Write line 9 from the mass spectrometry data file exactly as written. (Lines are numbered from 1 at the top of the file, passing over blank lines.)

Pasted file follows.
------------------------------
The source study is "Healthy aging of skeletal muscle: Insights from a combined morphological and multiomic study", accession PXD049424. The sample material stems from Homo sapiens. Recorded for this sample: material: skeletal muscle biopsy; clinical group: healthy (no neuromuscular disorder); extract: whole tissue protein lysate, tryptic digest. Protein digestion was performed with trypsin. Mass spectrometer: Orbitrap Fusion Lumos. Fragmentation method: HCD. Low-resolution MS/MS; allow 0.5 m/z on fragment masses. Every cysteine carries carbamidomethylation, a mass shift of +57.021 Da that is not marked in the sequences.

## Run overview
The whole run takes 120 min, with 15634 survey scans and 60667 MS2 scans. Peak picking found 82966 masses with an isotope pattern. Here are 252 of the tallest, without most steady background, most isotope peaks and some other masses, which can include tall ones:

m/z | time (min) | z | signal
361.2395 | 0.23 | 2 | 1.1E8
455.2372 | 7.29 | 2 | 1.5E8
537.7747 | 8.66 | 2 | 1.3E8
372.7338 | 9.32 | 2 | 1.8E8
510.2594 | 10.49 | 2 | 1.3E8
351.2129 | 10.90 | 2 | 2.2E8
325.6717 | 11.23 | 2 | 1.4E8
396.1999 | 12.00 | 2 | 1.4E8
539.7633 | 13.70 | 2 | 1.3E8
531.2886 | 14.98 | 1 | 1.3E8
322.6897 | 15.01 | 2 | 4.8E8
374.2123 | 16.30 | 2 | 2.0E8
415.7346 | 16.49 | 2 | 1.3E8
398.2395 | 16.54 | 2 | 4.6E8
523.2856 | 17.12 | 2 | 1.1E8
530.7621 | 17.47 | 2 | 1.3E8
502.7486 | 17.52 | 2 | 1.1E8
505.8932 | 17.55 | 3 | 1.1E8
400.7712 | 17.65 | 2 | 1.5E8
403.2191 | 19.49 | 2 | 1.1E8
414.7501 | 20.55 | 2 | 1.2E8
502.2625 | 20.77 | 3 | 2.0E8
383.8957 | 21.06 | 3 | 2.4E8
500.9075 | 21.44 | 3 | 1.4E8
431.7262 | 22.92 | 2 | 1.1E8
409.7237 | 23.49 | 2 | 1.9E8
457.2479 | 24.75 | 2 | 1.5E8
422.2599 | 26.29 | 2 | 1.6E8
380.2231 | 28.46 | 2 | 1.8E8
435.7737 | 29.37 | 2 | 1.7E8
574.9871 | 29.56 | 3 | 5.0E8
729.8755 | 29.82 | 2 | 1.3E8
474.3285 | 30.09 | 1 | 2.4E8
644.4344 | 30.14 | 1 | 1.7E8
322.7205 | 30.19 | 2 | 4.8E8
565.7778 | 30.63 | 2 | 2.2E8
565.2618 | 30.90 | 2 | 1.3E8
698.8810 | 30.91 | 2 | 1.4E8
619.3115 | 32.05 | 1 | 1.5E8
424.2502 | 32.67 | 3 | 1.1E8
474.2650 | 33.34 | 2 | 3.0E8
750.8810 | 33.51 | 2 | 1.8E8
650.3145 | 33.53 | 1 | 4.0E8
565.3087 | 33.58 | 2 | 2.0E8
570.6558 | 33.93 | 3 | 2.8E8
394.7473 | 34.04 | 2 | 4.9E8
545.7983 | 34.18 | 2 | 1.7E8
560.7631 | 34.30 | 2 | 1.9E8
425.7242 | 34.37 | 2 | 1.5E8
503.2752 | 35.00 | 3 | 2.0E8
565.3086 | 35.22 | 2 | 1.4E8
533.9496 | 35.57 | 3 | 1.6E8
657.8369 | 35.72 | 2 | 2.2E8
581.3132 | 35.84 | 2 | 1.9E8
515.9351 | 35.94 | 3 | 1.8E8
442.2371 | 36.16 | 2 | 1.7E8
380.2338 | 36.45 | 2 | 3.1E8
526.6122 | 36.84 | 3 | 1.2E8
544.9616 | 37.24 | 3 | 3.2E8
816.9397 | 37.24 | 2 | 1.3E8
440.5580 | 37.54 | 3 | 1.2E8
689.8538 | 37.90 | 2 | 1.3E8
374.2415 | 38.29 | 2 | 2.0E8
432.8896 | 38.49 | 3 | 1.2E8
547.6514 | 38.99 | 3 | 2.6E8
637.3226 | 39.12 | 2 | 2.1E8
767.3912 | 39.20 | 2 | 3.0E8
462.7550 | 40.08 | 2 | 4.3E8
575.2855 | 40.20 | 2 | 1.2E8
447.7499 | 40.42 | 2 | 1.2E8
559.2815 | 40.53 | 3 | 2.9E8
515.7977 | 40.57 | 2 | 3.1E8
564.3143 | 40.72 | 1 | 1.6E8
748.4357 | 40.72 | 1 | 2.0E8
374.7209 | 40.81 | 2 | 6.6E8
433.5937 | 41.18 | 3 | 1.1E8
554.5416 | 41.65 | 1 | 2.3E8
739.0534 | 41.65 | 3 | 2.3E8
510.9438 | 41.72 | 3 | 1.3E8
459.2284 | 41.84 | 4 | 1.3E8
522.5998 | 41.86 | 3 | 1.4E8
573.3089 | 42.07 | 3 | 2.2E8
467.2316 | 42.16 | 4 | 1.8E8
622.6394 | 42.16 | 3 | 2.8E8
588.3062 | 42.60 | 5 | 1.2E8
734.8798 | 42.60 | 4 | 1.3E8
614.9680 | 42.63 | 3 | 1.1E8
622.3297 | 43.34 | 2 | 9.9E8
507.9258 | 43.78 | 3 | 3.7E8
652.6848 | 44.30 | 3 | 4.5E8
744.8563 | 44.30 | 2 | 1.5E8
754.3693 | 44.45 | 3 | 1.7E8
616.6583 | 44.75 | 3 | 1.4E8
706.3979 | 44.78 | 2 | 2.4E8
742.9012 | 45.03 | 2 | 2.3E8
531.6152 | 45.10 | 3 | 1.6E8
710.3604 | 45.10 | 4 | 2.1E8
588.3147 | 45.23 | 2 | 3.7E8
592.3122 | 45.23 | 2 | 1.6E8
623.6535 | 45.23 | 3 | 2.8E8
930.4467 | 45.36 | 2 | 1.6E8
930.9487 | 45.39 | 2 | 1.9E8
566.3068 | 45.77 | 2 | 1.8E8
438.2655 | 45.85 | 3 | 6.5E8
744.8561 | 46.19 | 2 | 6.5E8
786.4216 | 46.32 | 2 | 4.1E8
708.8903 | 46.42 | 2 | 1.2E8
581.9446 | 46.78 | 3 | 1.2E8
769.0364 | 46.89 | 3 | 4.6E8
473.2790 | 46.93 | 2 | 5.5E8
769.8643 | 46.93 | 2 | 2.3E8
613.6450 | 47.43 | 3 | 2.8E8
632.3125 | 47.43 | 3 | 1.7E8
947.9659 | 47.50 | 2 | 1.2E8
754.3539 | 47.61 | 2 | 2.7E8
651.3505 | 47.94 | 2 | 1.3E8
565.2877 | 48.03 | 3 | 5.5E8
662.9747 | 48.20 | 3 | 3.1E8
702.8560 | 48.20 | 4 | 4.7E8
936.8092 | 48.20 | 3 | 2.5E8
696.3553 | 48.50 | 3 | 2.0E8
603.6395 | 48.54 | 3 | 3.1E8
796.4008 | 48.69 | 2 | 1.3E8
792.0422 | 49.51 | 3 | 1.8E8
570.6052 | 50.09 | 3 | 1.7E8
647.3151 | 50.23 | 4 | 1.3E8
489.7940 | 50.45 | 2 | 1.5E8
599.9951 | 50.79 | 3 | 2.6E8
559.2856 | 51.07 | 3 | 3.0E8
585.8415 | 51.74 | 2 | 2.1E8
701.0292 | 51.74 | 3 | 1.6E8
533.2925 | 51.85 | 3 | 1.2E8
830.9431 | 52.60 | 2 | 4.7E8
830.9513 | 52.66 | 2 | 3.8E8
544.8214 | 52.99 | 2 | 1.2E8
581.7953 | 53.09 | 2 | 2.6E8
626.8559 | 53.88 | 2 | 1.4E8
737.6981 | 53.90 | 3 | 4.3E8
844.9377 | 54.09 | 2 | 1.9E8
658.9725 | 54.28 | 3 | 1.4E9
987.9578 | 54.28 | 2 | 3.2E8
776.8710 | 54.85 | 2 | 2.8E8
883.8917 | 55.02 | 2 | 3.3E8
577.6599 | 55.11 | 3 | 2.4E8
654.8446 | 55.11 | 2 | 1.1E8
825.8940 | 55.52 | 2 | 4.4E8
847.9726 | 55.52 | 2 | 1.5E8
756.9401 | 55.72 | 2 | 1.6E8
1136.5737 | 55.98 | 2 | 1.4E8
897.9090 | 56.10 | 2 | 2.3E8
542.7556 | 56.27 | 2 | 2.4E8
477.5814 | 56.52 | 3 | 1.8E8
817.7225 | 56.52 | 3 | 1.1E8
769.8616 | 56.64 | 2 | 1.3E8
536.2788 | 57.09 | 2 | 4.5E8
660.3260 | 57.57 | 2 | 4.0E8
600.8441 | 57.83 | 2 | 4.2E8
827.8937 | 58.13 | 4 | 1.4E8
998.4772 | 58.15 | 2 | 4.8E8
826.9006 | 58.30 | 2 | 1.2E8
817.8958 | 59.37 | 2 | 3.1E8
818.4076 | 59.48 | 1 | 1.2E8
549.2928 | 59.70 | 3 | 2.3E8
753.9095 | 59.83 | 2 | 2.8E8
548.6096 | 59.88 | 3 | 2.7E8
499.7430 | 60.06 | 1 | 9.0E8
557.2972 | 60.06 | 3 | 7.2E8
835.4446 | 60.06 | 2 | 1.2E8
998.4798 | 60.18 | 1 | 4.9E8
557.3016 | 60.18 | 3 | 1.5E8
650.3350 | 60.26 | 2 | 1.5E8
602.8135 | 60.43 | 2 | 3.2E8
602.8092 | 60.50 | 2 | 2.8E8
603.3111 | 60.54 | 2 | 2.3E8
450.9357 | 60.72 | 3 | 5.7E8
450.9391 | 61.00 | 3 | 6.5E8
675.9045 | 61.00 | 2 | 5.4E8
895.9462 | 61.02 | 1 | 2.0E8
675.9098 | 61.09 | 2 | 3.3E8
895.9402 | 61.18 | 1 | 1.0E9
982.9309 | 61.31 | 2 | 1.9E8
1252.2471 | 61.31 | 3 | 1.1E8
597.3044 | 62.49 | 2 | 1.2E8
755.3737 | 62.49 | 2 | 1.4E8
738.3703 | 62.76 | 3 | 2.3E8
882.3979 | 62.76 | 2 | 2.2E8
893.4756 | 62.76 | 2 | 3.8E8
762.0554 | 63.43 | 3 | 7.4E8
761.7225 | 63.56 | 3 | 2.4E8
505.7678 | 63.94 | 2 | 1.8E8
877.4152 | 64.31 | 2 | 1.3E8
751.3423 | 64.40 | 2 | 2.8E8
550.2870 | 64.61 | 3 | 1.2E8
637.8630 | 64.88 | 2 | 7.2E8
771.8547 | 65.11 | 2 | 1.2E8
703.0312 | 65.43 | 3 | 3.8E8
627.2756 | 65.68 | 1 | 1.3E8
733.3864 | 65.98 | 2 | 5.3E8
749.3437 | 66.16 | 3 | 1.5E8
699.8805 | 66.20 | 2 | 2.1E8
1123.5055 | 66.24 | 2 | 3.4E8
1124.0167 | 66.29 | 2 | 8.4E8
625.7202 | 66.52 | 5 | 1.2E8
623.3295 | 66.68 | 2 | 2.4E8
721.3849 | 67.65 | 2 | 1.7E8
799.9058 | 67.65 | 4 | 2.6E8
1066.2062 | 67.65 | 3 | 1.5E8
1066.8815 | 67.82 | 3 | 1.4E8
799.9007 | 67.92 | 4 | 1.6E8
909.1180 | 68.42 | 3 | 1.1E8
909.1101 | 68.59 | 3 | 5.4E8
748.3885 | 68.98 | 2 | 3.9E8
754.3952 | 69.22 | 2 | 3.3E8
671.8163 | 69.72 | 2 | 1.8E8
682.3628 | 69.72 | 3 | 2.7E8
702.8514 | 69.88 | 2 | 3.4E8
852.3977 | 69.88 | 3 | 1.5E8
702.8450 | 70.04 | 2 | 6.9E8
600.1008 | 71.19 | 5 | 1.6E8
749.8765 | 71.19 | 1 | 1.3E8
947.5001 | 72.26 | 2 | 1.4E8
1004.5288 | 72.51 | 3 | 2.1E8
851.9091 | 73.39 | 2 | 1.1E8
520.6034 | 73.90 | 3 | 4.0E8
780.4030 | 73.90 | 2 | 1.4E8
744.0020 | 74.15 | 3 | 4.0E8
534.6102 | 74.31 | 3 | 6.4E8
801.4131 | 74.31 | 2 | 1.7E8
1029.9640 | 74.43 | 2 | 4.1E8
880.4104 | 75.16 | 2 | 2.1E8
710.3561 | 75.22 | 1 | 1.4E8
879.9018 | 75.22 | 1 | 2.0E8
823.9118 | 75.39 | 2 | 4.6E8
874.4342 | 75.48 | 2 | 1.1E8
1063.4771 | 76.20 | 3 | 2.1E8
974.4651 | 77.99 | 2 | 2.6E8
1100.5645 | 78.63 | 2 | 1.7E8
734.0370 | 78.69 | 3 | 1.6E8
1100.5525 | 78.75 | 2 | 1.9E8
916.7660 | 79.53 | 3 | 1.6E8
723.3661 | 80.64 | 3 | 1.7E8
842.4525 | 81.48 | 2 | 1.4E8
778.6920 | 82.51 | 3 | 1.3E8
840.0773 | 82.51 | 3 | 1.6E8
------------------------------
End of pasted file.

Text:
510.2594 | 10.49 | 2 | 1.3E8